In February 2014, Sony announced the sale of its Vaio PC division to a new corporation owned by investment fund Japan Industrial Partners and spinning its TV division into its own corporation as to make it more nimble to turn the unit around from past losses totaling $7.8 billion over a decade.[30] Later that month, they announced that they would be closing 20 stores.[31] In April, the company announced that they would be selling 9.5 million shares in Square Enix (roughly 8.2 percent of the game company's total shares) in a deal worth approximately $48 million.[32] In May 2014 the company announced it was forming two joint ventures with Shanghai Oriental Pearl Group to manufacture and market Sony's PlayStation games consoles and associated software in China.[33] Formats and technologies[edit]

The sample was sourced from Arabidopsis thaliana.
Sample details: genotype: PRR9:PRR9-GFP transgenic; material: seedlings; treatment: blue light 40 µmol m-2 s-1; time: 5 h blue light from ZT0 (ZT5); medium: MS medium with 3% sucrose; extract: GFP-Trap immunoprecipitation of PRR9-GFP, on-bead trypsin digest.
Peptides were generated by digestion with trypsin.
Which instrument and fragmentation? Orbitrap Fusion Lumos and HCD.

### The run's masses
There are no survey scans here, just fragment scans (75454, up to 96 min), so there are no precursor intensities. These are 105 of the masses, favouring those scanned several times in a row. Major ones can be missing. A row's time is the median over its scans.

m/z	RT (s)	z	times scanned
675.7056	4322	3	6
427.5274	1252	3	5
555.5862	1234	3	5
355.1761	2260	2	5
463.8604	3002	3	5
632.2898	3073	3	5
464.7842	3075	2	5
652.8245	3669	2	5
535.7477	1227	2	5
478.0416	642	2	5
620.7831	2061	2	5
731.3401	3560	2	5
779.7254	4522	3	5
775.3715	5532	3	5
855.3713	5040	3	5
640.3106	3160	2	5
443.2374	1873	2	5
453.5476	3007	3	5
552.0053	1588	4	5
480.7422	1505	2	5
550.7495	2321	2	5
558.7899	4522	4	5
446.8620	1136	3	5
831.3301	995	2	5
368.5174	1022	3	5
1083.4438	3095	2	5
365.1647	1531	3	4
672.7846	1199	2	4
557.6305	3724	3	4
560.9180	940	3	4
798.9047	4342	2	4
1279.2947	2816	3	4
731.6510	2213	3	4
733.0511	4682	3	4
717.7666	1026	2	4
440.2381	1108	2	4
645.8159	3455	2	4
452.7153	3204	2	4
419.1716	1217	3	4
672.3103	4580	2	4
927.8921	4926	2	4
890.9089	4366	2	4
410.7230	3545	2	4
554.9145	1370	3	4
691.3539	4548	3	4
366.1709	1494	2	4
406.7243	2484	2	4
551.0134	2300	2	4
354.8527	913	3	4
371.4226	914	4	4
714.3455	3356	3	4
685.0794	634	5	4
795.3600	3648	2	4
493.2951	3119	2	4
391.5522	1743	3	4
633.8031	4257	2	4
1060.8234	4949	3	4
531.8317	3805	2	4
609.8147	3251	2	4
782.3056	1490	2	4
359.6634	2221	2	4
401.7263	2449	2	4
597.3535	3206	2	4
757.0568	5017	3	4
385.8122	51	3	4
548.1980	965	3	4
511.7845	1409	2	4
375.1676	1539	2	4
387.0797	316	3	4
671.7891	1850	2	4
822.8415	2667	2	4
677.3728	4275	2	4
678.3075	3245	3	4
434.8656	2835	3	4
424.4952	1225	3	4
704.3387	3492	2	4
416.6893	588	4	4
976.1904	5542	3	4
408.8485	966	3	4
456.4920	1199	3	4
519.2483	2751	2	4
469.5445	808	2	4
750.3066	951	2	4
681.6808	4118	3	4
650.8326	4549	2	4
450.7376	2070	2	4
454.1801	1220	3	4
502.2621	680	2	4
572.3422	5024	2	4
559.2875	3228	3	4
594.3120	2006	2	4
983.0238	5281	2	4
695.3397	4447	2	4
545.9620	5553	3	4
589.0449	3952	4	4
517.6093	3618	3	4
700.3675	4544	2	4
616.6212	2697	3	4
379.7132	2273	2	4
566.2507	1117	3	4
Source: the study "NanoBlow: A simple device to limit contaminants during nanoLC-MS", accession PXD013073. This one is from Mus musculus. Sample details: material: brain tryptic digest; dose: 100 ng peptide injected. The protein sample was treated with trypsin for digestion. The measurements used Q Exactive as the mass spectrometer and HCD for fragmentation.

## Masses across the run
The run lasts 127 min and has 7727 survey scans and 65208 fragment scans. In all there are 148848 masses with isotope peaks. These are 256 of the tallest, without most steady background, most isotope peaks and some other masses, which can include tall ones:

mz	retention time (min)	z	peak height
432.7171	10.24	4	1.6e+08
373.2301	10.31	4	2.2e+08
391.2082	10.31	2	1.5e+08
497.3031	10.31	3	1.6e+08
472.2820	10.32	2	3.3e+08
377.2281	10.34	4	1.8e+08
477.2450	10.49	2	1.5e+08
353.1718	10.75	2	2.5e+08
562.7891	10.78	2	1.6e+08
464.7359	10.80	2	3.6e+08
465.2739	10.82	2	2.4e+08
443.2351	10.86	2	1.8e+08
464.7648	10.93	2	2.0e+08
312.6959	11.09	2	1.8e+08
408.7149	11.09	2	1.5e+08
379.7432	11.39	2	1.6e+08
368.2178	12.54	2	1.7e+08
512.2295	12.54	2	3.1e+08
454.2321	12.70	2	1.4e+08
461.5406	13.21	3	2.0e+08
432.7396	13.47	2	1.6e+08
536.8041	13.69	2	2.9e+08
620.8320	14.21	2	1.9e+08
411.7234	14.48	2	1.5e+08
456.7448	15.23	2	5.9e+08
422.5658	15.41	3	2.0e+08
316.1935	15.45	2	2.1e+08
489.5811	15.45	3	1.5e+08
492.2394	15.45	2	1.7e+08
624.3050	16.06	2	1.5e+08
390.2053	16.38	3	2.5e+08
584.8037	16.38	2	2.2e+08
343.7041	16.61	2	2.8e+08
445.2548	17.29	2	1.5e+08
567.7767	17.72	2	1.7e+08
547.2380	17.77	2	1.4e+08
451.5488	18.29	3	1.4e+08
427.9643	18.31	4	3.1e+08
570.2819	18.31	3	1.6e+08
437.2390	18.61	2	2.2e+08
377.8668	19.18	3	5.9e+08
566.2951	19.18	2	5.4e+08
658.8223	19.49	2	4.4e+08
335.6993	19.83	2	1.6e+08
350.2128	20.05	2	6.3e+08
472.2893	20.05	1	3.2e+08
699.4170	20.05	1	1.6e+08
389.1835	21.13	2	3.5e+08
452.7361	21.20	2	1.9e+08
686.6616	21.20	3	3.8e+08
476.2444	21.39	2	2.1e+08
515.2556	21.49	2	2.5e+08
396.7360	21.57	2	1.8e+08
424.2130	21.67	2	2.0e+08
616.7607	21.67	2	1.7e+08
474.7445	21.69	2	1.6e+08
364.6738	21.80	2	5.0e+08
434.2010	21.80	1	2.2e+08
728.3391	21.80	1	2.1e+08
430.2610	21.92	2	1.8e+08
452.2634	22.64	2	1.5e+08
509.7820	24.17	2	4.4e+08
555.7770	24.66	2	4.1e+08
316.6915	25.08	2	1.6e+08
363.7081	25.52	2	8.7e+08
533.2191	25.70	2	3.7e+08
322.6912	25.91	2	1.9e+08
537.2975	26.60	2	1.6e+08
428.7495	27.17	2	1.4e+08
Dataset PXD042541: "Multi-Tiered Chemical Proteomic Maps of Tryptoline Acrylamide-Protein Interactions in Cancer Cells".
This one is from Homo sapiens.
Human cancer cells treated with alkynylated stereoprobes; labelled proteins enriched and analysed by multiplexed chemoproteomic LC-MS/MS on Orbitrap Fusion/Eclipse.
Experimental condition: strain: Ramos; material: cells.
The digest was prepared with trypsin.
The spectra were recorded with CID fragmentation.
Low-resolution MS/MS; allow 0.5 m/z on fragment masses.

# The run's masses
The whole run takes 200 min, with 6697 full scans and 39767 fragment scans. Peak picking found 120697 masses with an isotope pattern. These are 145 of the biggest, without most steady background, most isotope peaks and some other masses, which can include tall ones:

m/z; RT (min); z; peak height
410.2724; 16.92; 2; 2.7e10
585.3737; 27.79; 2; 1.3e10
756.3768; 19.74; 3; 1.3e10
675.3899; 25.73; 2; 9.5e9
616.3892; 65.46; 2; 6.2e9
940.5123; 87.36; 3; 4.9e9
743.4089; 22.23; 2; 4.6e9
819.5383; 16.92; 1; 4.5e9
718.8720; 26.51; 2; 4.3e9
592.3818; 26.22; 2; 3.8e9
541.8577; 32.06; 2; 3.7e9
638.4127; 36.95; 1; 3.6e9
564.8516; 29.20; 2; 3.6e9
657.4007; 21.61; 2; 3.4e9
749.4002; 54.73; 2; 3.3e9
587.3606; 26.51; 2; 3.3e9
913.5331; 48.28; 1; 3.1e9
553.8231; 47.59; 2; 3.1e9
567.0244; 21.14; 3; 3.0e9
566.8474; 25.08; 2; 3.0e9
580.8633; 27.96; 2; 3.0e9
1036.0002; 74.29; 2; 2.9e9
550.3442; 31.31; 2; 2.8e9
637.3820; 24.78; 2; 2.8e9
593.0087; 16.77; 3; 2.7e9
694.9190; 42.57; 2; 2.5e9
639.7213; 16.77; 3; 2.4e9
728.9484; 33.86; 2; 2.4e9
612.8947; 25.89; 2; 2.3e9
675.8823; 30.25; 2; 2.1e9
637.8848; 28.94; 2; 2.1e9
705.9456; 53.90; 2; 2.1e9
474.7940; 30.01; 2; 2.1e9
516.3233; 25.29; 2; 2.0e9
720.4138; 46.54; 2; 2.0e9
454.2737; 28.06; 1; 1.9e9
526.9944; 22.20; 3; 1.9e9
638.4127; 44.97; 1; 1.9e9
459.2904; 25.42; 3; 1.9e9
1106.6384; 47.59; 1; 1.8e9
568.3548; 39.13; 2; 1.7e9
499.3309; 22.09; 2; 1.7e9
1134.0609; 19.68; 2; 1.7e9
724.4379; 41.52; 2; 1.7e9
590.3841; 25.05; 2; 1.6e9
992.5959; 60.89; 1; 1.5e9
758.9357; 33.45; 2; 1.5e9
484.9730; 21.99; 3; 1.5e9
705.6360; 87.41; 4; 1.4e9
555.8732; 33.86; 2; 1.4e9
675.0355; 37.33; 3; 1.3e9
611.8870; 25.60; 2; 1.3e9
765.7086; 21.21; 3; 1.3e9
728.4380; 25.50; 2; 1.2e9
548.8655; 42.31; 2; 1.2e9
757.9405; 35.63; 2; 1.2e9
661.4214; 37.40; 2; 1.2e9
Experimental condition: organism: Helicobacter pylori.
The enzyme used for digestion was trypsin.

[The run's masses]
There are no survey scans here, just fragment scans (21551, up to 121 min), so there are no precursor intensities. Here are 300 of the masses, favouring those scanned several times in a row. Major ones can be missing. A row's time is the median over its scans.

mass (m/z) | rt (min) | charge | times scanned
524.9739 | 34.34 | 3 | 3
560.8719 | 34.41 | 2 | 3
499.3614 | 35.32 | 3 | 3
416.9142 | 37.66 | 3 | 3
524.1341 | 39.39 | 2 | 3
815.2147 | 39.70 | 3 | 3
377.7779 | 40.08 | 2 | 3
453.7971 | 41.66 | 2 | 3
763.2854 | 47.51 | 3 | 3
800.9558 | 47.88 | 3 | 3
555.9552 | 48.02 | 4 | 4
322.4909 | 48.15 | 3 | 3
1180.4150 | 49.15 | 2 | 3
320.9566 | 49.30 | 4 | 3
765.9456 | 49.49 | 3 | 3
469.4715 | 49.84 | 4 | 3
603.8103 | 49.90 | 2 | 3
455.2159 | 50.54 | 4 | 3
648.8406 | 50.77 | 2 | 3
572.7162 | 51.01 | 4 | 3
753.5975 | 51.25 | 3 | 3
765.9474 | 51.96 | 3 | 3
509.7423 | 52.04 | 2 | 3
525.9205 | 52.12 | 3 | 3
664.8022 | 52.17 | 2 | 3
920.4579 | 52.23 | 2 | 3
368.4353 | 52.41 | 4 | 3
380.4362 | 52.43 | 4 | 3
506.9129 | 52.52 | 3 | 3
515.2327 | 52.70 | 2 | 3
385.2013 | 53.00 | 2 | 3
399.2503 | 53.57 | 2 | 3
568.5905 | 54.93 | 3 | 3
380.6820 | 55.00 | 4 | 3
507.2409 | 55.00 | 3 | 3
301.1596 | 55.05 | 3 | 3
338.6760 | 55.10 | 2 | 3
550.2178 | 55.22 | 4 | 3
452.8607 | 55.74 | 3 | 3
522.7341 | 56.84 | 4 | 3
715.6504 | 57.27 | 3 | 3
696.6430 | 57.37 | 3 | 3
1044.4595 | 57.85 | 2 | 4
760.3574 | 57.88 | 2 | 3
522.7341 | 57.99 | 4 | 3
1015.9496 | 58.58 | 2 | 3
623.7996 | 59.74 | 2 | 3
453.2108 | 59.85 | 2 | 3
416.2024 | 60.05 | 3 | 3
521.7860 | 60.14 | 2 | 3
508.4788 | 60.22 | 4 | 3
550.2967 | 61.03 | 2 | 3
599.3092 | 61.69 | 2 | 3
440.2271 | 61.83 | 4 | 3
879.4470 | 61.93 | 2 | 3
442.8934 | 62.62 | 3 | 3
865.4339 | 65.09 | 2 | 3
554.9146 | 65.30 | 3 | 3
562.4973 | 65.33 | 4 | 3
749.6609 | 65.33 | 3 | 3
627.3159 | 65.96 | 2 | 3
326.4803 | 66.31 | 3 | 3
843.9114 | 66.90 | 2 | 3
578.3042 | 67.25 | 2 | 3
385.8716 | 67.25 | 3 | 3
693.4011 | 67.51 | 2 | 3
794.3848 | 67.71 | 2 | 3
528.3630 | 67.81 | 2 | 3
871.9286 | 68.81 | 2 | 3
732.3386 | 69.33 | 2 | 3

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Further information: List of Sony trademarks Sony has historically been notable for creating its own in-house standards for new recording and storage technologies, instead of adopting those of other manufacturers and standards bodies. Sony (either alone or with partners) has introduced several of the most popular recording formats, including the floppy disk, Compact Disc and Blu-ray Disc. Video recording[edit] The company launched the Betamax videocassette recording format in 1975. Sony became embroiled in the infamous videotape format war of the early 1980s, when Sony was marketing the Betamax system for video cassette recorders against the VHS format developed by JVC. In the end, VHS gained critical mass in the marketbase and became the worldwide standard for consumer VCRs. While Betamax is for all practical purposes an obsolete format, a professional-oriented component video format called Betacam that was derived from Betamax is still used today, especially in the television industry, although far less so in recent years with the introduction of digital and high definition. In 1985, Sony launched their Handycam products and the Video8 format. Video8 and the follow-on hi-band Hi8 format became popular in the consumer camcorder market. In 1987 Sony launched the 4 mm DAT or Digital Audio Tape as a new digital audio tape standard. Audio recording[edit] In 1979, the Walkman brand was introduced, in the form of the world's first portable music player using the compact cassette format. Sony introduced the MiniDisc format in 1992 as an alternative to Philips DCC or Digital Compact Cassette and as a successor to the compact cassette. Since the introduction of MiniDisc, Sony has attempted to promote its own audio compression technologies under the ATRAC brand, against the more widely used MP3. Until late 2004, Sony's Network Walkman line of digital portable music players did not support the MP3 standard natively. In 2004, Sony built upon the MiniDisc format by releasing Hi-MD. Hi-MD allows the playback and recording of audio on newly introduced 1 GB Hi-MD discs in addition to playback and recording on regular MiniDiscs. In addition to saving audio on the discs, Hi-MD allows the storage of computer files such as documents, videos and photos. Audio encoding[edit] In 1993, Sony challenged the industry standard Dolby Digital 5.1 surround sound format with a newer and more advanced[citation needed] proprietary motion picture digital audio format called SDDS (Sony Dynamic Digital Sound). This format employed eight channels (7.1) of audio opposed to just six used in Dolby Digital 5.1 at the time. Ultimately, SDDS has been vastly overshadowed by the preferred DTS (Digital Theatre System) and Dolby Digital standards in the motion picture industry. SDDS was solely developed for use in the theatre circuit; Sony never intended to develop a home theatre version of SDDS.[34][citation needed] Sony and Philips jointly developed the Sony-Philips digital interface format (S/PDIF) and the high-fidelity audio system SACD. The latter has since been entrenched in a format war with DVD-Audio. At present, neither has gained a major foothold with the general public. CDs are preferred by consumers because of ubiquitous presence of CD drives in consumer devices.[citation needed] Optical storage[edit] In 1983, Sony followed their counterpart Philips to the Compact Disc (CD). In addition to developing consumer-based recording media, after the launch of the CD Sony began development of commercially based recording media. In 1986 they launched Write-Once optical discs (WO) and in 1988 launched Magneto-optical discs which were around 125MB size for the specific use of archival data storage.[35] In 1984, Sony launched the Discman series which extended their Walkman brand to portable CD products. In the early 1990s, two high-density optical storage standards were being developed: one was the MultiMedia Compact Disc (MMCD), backed by Philips and Sony, and the other was the Super Density disc (SD), supported by Toshiba and many others. Philips and Sony abandoned their MMCD format and agreed upon Toshiba's SD format with only one modification. The unified disc format was called DVD and was introduced in 1997. Sony was one of the leading developers of the Blu-ray Disc optical disc format, the newest standard for disc-based content delivery. The first Blu-ray players became commercially available in 2006. The format emerged as the standard for HD media over the competing format, Toshiba's HD DVD, after a two-year-long high definition optical disc format war. Disk storage[edit] In 1983, Sony introduced 90 mm micro diskettes (better known as 3.5-inch (89 mm) floppy disks), which it had developed at a time when there were 4" floppy disks, and a lot of variations from different companies, to replace the then on-going 5.25" floppy disks. Sony had great success and the format became dominant. 3.5" floppy disks gradually became obsolete as they were replaced by current media formats.[36][34][citation needed] Flash memory[edit] Sony launched in 1998, their Memory Stick format, flash memory cards for use in Sony lines of digital cameras and portable music players. It has seen little support outside of Sony's own products, with Secure Digital cards (SD) commanding considerably greater popularity. Sony has made updates to the Memory Stick format with Memory Stick Duo and Memory Stick Micro. Business units[edit] Sony offers products in a variety of product lines around the world.[37] Sony has developed a music playing robot called Rolly, dog-shaped robots called AIBO and a humanoid robot called QRIO. As of 1 April 2016, Sony is organized into the following business segments: Mobile Communications (MC), Game & Network Services (G&NS), Imaging Products & Solutions (IP&S), Home Entertainment & Sound (HE&S), Semiconductors, Components, Pictures, Music, Financial Services and All Other.[38] The network and medical businesses are included in the G&NS and IP&S, respectively.[39] Electronics[edit] Sony Corporation[edit]